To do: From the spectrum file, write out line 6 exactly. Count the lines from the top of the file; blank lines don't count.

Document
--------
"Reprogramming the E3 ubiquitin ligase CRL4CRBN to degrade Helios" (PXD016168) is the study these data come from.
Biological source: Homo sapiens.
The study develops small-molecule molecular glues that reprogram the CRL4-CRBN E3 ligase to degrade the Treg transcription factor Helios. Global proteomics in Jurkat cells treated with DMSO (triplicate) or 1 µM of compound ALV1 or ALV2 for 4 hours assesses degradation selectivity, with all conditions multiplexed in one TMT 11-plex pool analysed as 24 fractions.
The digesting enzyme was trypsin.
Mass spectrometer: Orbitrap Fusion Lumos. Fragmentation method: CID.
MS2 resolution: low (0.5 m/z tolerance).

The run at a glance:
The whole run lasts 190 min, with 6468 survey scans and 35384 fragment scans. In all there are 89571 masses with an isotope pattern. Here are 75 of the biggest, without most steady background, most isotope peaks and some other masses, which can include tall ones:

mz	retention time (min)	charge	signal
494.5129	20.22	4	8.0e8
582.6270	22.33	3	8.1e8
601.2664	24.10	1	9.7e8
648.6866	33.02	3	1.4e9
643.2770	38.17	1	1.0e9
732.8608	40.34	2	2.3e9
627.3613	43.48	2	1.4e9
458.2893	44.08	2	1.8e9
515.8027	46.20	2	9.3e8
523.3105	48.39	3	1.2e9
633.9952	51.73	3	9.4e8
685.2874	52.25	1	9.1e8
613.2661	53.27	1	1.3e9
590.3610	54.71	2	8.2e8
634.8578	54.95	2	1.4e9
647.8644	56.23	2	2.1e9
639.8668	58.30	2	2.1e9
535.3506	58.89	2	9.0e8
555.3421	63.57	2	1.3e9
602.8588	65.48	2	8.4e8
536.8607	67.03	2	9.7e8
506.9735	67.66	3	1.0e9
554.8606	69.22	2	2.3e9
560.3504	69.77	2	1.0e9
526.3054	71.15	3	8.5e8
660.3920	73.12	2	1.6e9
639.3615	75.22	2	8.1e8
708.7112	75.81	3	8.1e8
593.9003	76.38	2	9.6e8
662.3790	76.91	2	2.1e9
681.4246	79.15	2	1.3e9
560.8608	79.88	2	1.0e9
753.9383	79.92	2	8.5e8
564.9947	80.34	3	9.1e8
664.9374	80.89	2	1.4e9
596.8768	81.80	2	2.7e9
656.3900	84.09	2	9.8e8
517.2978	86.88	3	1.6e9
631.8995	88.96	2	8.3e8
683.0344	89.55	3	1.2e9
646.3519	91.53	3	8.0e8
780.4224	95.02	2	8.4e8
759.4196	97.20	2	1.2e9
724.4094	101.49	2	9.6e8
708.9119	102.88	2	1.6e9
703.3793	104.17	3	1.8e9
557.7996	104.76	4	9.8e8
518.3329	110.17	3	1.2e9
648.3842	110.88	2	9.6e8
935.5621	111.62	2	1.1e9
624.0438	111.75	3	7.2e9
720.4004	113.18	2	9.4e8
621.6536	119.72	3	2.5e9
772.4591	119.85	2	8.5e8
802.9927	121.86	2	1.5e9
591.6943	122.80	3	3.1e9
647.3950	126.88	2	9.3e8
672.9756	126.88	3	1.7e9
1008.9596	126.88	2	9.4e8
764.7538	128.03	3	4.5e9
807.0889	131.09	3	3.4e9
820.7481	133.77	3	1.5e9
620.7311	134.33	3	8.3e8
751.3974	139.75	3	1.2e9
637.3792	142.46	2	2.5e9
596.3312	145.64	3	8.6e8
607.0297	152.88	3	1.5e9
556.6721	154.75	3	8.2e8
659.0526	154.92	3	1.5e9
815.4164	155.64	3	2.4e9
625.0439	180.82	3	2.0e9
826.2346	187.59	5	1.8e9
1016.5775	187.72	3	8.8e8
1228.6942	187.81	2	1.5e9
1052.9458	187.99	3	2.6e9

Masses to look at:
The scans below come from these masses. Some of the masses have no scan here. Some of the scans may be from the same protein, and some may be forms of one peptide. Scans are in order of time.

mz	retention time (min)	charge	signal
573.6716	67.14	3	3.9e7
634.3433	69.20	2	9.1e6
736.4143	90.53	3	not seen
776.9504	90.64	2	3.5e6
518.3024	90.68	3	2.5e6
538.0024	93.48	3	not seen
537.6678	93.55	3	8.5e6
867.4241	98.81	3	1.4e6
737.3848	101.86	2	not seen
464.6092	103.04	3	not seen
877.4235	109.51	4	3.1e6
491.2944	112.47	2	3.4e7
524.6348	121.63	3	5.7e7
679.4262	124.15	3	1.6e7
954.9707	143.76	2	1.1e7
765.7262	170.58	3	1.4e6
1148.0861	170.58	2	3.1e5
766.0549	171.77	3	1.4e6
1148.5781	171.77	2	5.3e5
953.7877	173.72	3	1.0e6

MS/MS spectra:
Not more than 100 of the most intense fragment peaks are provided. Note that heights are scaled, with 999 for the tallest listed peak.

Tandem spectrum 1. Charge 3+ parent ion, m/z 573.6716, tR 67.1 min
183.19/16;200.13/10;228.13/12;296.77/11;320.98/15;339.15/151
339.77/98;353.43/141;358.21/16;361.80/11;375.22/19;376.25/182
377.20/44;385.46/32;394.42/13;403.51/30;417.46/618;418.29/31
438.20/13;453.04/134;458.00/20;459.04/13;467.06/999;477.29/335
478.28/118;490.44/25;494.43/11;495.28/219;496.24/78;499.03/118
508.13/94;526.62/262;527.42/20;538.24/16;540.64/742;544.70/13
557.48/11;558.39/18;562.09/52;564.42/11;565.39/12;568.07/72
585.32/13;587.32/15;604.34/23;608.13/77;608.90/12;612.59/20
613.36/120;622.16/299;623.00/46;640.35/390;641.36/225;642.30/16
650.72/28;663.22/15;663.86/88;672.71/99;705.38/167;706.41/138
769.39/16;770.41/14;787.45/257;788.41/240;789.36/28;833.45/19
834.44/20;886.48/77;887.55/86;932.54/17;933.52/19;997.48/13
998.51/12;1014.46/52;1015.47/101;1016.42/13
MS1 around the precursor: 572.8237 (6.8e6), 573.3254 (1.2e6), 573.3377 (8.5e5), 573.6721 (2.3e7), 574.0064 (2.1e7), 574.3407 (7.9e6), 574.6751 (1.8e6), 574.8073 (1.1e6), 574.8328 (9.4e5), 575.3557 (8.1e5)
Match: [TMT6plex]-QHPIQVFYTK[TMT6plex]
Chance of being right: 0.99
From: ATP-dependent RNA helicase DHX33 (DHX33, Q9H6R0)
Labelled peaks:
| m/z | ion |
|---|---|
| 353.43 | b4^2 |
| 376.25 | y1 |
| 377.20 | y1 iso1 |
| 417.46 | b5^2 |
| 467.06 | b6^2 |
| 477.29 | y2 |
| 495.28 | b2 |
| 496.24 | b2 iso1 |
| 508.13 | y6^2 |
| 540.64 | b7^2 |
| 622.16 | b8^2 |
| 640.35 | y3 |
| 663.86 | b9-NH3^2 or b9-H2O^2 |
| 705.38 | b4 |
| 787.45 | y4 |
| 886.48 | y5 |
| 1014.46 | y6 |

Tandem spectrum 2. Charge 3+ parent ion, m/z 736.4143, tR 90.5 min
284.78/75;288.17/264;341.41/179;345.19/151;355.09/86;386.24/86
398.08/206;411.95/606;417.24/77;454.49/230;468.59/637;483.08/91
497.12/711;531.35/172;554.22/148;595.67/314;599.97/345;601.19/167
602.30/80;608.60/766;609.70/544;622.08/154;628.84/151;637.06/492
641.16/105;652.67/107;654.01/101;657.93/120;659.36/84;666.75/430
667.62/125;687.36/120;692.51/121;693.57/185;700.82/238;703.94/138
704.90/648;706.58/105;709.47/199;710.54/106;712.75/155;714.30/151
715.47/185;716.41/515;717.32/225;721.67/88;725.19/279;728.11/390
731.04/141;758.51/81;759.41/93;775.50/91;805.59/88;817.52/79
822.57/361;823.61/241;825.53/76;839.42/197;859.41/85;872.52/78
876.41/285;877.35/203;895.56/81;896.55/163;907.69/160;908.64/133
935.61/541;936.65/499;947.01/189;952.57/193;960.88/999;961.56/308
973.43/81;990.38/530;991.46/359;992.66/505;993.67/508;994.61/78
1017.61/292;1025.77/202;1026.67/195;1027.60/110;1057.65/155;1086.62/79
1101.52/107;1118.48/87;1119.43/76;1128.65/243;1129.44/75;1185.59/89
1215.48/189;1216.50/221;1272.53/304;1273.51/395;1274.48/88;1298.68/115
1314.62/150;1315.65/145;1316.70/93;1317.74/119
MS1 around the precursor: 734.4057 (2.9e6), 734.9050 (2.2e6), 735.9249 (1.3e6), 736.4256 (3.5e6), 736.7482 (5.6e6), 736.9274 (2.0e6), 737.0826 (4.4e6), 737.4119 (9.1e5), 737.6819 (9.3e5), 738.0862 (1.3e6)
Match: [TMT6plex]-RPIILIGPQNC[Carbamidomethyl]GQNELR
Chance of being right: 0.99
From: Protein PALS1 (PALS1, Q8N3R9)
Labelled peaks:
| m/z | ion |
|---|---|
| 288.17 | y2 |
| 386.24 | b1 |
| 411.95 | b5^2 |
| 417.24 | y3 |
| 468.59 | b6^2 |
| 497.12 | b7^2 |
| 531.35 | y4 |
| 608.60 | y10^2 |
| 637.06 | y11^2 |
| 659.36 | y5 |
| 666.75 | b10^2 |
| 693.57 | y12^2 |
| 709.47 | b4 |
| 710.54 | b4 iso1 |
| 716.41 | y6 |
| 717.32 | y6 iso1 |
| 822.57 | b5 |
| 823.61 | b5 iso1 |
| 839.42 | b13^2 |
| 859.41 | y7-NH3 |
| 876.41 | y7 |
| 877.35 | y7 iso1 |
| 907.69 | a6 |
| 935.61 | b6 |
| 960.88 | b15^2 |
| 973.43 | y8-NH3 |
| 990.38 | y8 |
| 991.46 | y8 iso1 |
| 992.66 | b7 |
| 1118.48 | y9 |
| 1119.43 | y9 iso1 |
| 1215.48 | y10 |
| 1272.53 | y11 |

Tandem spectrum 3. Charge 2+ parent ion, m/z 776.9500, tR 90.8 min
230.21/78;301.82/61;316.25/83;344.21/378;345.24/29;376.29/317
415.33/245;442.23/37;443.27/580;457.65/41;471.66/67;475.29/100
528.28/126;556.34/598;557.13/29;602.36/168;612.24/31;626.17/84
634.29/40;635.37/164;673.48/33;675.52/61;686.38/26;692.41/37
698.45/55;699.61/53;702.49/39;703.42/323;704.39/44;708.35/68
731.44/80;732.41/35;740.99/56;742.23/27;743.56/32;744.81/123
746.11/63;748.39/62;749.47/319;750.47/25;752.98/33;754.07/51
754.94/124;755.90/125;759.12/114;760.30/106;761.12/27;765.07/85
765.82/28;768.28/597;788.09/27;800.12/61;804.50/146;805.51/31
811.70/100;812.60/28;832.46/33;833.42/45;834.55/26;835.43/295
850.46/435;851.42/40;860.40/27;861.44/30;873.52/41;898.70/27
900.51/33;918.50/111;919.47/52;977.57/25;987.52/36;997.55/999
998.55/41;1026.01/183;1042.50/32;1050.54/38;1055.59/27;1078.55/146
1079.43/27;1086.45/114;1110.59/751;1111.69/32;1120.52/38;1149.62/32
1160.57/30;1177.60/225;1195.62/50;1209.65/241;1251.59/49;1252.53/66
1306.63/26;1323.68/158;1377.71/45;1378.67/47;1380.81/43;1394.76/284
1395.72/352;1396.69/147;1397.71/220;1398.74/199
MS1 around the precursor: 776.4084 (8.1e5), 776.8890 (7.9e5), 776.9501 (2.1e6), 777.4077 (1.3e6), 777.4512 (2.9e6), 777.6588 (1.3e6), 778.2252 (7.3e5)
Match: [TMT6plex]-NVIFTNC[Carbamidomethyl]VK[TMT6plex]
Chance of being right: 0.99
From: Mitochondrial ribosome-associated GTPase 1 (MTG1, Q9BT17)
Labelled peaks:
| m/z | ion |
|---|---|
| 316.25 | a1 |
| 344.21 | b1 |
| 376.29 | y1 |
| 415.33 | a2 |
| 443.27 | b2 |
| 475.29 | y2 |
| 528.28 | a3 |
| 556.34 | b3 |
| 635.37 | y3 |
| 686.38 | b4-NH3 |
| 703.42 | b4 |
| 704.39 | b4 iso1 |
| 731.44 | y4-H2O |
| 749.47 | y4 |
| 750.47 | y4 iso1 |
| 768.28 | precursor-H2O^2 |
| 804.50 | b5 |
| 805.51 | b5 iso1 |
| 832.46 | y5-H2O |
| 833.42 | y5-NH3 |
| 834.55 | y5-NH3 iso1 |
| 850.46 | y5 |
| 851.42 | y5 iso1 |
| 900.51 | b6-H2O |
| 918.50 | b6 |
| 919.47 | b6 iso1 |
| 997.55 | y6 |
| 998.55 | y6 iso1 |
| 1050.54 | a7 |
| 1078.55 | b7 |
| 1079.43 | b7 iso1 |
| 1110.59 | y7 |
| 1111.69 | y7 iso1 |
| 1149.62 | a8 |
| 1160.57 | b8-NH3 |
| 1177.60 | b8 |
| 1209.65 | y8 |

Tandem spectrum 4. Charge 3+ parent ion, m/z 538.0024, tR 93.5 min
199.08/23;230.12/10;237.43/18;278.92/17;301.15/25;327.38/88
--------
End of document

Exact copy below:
MS2 resolution: low (0.5 m/z tolerance).